Being ‘tickled’ by resource discovery

Ken Dodd sculpture at Liverpool Lime St station

Ken Dodd sculpture at Liverpool Lime St station

We visited Liverpool University library today and talked to Terry, Roy and Dave about their experience of search tools, Summon and Ebsco Discovery Service (EDS).

Liverpool have been beta testing Summon for approx 9 months and have just recently begun beta testing Ebsco Search Discovery Like us, and many libraries, they are looking to provide a ‘quick, simultaneous access to the Library’s quality-assured print and electronic resources’

Having had the sales pitch from the vendors we were keen to see the other side of the coin and hear about a live implementation. We were fortunate that Liverpool were happy to share their experience of Summon to date and this presentation, delivered at a recent JIBS usergroup –  ‘Holy grail or leaky cup’, provides a great summary.

The look & feel and speed of search results  in Summon were definite positives. However a key issue was with the content in terms of currency, quality, coverage and linking to the full text (via SFX).

Liverpool are just about to start beta testing Ebsco Discovery Service and intial thoughts have been positive. In terms of content as Ebsco were able to clearly identify what resources they have access to index. However the look & feel of the interface is more cluttered.

Liverpool found the implementation of both Summon and the Ebsco product very straightforward and both are hosted. It seemed that there was more opportunity of easy customisation with Ebsco. One of the features I like about Ebsco is the possibility of allowing searches of only selected resources, this could be used to provide more targeted services to groups of users.

I was disappointed to note that discovery tools were facing the same issues federated search encountered at the beginning such as a more US focus to the coverage,  not all publishers allowing access to the data etc.  I had hoped we would have learned more  from that experience.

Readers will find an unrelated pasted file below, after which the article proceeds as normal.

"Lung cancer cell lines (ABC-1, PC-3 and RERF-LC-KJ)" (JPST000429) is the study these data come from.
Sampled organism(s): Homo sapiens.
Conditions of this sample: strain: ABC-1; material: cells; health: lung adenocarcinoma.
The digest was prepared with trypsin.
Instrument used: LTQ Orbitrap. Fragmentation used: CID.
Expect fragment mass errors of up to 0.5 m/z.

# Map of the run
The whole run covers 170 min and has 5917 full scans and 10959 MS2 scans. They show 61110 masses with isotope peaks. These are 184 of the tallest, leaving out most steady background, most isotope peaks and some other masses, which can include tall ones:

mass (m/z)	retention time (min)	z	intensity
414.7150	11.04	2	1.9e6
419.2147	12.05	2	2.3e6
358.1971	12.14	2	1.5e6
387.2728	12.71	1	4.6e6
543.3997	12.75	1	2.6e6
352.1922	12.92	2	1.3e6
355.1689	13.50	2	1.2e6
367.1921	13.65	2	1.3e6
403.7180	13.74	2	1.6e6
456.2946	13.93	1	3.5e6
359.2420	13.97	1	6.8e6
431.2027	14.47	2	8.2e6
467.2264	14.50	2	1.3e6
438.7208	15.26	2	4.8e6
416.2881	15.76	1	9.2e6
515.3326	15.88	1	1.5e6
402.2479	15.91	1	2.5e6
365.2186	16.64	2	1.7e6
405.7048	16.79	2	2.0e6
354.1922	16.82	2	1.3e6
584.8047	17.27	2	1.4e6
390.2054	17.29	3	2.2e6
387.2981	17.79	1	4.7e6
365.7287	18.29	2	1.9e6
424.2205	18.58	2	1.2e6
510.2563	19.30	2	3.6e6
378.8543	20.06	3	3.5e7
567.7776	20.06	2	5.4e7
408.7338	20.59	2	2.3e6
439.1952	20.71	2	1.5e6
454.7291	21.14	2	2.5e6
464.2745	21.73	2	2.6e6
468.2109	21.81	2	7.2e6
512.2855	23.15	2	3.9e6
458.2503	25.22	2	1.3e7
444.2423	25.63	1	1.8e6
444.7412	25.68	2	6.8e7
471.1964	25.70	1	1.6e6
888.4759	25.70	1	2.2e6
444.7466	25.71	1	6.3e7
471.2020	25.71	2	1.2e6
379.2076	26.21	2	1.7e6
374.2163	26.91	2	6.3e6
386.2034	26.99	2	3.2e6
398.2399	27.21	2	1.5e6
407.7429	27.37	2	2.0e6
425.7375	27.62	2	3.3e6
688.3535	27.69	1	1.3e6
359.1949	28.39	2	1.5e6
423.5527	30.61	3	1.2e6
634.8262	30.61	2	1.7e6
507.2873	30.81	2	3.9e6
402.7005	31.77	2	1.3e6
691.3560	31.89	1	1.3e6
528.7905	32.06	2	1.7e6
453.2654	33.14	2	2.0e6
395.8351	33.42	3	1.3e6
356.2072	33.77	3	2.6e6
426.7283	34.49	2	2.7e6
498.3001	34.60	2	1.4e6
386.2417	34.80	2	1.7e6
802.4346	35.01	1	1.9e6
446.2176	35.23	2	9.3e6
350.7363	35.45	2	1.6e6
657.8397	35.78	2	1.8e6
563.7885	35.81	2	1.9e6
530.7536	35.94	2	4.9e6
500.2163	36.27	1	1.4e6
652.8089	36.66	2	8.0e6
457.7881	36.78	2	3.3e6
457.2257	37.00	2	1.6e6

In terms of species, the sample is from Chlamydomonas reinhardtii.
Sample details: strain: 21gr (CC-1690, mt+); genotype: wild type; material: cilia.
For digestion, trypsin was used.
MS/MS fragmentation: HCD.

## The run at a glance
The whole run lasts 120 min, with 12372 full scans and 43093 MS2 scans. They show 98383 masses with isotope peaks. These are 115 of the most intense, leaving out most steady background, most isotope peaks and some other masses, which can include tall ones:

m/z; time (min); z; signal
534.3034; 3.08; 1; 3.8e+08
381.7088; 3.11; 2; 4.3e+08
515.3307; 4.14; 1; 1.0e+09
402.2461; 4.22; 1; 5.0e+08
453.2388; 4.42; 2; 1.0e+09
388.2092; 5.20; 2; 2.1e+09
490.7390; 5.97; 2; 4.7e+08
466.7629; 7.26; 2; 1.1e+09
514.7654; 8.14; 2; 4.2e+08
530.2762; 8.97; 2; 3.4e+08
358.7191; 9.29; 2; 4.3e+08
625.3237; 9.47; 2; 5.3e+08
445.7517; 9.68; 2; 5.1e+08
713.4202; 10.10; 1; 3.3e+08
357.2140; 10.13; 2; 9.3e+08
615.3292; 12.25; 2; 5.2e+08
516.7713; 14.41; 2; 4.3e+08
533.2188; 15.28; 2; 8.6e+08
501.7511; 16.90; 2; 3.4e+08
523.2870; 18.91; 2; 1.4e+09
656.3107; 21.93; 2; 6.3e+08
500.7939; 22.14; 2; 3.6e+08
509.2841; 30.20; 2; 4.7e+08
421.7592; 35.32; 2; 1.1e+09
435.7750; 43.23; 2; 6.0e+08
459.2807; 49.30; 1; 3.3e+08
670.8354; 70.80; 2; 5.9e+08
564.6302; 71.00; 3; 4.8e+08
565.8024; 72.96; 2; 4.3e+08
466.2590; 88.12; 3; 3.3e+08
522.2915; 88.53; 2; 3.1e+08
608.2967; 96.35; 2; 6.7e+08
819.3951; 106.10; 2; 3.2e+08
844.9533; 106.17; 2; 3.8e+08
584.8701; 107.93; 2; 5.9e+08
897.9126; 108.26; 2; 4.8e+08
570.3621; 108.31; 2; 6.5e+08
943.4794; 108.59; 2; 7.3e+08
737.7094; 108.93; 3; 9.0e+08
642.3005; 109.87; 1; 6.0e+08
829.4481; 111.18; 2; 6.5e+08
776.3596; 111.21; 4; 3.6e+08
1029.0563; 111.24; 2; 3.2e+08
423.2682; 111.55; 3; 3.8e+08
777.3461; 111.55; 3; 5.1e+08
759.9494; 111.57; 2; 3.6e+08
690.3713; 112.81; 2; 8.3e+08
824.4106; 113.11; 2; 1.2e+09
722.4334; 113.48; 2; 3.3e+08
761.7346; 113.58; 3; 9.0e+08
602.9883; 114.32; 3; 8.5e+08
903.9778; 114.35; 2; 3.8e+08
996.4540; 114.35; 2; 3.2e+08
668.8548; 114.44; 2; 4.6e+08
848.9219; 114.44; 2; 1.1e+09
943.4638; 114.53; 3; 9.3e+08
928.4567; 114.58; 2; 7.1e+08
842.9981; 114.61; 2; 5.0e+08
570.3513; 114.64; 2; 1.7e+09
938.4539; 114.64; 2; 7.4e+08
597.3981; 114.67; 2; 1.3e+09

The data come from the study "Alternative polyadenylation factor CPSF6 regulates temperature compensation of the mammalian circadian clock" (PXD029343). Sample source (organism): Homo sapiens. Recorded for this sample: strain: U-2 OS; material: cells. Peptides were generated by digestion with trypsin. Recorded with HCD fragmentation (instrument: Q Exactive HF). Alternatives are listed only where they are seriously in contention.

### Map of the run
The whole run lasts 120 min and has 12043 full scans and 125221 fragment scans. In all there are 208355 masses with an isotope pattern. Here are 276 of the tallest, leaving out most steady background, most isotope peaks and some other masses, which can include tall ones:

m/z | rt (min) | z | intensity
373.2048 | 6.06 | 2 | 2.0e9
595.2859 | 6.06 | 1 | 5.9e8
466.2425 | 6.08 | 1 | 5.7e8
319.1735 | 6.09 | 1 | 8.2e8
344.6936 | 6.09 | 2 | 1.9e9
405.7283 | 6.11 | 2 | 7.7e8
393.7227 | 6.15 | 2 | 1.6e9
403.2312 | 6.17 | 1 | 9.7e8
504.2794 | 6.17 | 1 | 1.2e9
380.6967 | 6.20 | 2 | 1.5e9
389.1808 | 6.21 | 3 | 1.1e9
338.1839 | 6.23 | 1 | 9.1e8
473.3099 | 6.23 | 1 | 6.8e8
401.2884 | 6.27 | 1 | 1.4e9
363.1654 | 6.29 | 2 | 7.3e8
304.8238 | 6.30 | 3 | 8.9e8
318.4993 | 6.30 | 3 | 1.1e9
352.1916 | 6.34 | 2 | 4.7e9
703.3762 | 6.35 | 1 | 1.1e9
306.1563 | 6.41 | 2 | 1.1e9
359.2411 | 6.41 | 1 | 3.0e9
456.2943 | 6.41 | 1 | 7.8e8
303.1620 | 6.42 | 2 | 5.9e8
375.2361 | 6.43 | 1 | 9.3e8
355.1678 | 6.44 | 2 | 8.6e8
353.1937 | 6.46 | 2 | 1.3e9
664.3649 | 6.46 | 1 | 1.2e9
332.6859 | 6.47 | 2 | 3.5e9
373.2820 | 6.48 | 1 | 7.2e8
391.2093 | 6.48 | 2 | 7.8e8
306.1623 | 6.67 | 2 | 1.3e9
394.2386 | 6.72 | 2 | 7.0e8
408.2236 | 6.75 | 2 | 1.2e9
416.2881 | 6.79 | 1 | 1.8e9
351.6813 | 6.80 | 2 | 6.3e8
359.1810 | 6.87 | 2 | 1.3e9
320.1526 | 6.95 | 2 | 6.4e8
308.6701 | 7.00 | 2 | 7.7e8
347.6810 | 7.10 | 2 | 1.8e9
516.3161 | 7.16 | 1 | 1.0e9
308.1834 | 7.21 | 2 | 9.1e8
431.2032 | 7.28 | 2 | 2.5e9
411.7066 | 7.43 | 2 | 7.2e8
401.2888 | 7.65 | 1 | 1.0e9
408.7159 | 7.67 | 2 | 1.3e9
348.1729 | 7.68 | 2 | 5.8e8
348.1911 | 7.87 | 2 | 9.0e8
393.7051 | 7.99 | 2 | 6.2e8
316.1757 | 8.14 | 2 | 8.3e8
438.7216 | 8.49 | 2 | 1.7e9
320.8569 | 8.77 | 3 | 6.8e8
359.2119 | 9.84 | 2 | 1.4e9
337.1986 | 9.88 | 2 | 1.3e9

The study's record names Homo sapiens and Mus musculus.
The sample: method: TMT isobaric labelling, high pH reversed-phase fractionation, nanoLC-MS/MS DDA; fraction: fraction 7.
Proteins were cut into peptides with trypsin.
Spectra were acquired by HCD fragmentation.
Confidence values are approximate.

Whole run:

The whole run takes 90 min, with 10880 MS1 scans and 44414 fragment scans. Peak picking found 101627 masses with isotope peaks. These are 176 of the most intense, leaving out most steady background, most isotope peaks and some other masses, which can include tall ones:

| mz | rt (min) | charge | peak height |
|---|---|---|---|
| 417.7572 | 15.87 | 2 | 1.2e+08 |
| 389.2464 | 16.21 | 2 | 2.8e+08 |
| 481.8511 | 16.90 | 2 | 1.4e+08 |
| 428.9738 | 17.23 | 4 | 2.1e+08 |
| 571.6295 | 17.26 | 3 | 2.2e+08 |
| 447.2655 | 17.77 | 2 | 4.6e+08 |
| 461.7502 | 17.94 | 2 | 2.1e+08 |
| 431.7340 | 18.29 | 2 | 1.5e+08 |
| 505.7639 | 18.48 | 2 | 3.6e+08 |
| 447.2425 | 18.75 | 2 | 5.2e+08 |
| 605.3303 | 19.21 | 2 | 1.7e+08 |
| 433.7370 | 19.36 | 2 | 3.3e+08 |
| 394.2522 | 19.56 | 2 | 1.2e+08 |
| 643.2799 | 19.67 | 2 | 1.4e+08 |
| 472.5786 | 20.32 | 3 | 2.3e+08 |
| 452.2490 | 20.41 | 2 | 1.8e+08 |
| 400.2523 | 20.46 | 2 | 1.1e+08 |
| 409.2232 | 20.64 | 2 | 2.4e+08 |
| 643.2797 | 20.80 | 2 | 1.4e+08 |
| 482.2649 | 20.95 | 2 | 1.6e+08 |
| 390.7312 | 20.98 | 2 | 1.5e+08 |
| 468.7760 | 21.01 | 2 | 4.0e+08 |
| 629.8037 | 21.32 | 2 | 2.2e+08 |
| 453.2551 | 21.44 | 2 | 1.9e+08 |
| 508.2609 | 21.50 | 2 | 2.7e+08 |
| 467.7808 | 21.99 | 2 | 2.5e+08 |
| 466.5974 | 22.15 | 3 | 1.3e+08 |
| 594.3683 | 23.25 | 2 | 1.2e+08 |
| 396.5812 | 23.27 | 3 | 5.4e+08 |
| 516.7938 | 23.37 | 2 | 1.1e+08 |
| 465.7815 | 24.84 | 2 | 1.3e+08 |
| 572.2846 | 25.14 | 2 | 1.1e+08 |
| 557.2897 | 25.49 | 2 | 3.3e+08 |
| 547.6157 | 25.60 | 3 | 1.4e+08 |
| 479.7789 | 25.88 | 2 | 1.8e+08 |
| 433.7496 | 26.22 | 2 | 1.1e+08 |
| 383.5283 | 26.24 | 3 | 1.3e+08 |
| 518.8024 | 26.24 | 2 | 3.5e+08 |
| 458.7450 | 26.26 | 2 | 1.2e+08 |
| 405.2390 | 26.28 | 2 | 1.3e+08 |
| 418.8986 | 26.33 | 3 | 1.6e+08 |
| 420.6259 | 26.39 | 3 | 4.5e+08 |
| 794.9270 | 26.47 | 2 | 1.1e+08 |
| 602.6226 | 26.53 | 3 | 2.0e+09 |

It seemed clear that the success of these tools is about how much of  the libraries collection is able to be harvested, but as noted in an earlier post, Ebsco indicated that publishers would be unwilling to allow access to their data. I think it is worrying to see these signs of exclusivity between the publishers and it erodes a potentially valuable service.

What I took away from the day was to focus more on our collection, I am keen that we take a close look at our resources and confirm which can be effectively searched and results displayed within these tools.

I am also interested to find out more about how our users want to find this information, while I appreciate that everyone wants the simplicity of Google I am unsure how this can be provided with more complicated data such as statistics, reports, images etc.  I am hoping someone has the answer.

Many thanks to Terry, Roy and Dave for such a useful day

One thought on “Being ‘tickled’ by resource discovery

  1. Yes thanks again to Terry and the folks@Liverpool for a very useful day – as they were about to go live with a comparison between EBSCO Discovery service and Summon.

    The pic of Ken Dodd is apt – and the choices maybe coming clearer : how much do we want a system that promises a Googlised experience, a ‘magic box’ that matches our holdings, and how much are we are we willing to sacrifice in order to get an element of local control over our electronic collections?

    Summon has no admin area – yet ; the ‘magic’ seems a bit covert, ‘smoke and mirrors’? – as Liverpool hinted at when they tried to find out why certain elements of metadata were returned. Whereas with EBSCO Discovery we get more familiar stuff – with a known interface, the same admin area – maybe the illusion is a bit more clunky, but it’s an illusion we know.

    There is no ‘magic box’ whoever we decide to go with. The knowledge-base that underpins Summon is 360 Link -the same that we currently have; & the admin area underneath EBSCO Resource Discovery is the same as that we use for the EBSCO databases. The same issues of currency of content and of workflow underlie both at the moment.

    It’s not over until the user reaches the article/book or content they are looking for – and whatever system, federated search or otherwise, recognises it as belonging to our collection.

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